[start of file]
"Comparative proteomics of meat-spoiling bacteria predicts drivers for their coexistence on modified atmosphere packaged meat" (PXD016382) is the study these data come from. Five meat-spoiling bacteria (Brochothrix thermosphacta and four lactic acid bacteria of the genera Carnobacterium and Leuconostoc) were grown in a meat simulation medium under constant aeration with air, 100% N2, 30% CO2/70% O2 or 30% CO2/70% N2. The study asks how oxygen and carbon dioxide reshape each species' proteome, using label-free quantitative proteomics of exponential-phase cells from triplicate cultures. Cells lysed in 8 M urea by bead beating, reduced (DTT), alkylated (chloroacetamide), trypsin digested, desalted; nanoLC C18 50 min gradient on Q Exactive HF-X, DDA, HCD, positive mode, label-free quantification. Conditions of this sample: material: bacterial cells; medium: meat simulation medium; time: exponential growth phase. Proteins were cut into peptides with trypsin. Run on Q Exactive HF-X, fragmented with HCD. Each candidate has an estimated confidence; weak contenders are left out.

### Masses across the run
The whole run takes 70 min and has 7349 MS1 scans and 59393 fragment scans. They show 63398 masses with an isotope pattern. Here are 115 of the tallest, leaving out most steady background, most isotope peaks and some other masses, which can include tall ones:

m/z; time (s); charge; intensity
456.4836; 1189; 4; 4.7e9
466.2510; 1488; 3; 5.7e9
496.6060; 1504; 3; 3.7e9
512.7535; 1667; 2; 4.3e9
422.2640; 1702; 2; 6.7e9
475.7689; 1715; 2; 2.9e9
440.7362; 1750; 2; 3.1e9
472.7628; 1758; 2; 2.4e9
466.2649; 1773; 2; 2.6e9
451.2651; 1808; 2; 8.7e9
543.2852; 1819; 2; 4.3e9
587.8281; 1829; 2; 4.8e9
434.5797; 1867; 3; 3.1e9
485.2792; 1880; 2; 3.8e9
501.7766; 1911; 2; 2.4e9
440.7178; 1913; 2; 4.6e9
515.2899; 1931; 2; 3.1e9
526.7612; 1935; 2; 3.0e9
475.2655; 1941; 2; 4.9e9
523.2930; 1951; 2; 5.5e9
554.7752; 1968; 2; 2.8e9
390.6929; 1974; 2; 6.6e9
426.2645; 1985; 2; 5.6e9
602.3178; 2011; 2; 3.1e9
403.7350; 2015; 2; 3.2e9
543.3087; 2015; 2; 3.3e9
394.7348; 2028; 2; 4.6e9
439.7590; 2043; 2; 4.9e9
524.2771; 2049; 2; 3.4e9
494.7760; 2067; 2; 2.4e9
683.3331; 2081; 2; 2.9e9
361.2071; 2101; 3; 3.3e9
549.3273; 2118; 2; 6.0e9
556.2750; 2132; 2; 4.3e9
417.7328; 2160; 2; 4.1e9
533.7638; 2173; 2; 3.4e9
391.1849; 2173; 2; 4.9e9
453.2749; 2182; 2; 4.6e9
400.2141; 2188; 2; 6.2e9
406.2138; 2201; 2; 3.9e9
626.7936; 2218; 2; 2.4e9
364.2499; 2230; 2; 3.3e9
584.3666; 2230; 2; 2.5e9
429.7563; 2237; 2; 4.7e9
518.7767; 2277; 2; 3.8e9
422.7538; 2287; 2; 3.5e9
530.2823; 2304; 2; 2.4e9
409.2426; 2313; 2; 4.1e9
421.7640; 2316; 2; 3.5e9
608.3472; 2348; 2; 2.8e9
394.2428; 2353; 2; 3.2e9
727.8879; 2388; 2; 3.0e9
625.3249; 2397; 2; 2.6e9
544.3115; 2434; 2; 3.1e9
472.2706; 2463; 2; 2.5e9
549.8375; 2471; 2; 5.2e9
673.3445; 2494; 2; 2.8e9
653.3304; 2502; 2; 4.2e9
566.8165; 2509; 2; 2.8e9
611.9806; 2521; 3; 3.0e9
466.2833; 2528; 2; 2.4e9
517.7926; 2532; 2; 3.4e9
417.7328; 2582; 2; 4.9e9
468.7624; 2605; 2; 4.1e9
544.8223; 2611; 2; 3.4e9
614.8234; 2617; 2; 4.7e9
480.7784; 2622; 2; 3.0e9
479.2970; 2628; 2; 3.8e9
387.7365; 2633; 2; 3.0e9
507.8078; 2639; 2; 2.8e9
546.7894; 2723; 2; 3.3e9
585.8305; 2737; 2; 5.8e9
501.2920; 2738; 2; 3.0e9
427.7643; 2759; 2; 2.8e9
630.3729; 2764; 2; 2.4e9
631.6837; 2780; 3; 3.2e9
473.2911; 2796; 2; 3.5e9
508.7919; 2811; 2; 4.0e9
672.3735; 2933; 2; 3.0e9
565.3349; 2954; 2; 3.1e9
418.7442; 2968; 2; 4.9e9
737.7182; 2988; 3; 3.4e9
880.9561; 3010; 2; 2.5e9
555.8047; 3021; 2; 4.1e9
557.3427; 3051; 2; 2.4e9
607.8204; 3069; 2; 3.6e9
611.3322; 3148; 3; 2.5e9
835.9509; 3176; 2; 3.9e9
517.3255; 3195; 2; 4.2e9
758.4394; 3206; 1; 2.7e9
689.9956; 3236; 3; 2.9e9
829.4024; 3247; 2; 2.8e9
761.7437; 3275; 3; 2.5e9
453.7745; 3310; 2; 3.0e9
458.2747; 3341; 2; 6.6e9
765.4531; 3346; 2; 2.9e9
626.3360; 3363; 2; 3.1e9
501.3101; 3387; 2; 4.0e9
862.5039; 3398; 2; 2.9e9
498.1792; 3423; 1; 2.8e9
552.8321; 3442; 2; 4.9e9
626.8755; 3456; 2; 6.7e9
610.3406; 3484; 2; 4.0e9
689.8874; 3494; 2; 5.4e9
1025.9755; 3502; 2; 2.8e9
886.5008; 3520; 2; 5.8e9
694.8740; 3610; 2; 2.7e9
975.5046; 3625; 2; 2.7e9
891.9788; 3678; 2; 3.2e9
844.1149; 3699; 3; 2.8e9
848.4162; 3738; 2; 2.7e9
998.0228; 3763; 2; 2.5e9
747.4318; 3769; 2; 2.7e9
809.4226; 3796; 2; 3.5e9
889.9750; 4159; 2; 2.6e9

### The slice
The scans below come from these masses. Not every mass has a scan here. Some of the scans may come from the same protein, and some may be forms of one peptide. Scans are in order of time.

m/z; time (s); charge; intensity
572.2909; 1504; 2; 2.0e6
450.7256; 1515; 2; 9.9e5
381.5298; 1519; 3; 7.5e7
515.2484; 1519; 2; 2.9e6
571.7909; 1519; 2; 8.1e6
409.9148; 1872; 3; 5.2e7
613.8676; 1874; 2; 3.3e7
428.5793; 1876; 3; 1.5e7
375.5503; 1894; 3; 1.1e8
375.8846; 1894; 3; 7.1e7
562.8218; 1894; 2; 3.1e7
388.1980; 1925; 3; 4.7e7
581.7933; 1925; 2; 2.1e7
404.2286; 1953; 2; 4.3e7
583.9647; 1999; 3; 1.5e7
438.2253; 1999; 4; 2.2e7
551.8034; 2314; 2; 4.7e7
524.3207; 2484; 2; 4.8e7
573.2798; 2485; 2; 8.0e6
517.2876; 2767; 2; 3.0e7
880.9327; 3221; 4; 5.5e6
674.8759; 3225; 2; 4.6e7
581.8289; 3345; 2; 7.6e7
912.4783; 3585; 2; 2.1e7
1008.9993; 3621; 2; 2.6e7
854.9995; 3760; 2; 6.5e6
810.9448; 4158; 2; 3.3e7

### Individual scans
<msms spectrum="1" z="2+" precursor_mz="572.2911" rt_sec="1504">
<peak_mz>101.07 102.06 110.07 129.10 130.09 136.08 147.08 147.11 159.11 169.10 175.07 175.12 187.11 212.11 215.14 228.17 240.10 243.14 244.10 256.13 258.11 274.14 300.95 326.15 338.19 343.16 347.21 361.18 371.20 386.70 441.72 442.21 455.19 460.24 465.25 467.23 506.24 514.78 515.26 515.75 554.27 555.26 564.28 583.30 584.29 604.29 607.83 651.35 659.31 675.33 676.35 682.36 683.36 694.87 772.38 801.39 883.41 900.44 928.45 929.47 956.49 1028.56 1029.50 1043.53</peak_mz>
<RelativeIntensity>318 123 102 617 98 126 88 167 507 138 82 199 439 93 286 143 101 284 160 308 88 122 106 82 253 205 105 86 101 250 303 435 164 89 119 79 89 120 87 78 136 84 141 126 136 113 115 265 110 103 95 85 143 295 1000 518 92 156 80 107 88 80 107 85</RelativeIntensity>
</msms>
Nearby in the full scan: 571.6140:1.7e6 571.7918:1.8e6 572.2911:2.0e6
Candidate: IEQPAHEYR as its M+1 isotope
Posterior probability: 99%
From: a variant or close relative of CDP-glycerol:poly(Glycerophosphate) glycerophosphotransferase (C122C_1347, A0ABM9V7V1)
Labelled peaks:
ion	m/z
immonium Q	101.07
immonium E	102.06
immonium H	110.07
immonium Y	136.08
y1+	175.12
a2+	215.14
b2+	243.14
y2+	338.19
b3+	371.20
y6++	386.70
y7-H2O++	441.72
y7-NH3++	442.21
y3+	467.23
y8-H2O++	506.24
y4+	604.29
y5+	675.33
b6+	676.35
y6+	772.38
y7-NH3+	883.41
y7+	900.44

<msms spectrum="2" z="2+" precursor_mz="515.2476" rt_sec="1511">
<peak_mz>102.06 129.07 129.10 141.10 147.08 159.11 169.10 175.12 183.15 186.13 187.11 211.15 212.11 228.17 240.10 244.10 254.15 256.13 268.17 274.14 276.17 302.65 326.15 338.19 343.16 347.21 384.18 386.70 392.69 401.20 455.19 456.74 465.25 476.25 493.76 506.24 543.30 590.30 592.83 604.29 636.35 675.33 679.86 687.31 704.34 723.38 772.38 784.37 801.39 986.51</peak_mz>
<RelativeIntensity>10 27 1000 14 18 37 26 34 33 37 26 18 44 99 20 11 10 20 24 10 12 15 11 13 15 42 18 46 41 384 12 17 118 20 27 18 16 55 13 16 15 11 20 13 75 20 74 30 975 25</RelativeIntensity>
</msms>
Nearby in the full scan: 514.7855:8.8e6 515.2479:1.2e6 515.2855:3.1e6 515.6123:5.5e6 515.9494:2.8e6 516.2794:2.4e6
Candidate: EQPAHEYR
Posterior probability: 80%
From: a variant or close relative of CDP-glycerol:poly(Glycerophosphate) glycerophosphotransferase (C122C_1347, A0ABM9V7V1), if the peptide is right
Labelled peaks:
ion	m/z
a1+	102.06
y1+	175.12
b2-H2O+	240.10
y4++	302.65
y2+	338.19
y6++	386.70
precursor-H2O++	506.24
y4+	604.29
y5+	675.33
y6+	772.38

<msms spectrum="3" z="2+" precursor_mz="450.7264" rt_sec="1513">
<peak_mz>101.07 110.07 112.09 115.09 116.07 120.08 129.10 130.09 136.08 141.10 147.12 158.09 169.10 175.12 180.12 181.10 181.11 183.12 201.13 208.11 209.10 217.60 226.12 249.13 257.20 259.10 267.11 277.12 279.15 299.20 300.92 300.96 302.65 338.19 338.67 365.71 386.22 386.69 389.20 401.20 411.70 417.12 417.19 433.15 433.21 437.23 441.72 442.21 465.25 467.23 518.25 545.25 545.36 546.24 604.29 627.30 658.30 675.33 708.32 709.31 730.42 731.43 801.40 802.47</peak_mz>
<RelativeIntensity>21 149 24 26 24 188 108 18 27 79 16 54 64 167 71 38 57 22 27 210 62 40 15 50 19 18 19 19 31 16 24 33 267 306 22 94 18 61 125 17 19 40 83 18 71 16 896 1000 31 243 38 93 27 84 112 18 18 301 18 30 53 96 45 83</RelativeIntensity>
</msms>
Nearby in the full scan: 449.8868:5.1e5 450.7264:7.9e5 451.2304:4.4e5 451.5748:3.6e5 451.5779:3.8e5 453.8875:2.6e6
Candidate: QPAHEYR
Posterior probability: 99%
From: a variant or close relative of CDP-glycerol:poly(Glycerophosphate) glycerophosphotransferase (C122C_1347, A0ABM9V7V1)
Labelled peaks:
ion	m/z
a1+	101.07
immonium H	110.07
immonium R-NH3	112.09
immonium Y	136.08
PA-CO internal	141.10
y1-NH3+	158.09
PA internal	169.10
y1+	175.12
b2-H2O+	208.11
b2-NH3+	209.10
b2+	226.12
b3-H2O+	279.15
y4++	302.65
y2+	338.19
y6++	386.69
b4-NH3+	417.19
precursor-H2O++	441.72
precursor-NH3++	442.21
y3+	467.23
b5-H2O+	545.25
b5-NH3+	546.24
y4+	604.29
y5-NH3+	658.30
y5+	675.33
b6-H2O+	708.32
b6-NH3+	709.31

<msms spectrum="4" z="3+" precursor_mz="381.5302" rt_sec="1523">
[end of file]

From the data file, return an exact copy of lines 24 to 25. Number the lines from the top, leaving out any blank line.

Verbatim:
523.2930; 1951; 2; 5.5e9
554.7752; 1968; 2; 2.8e9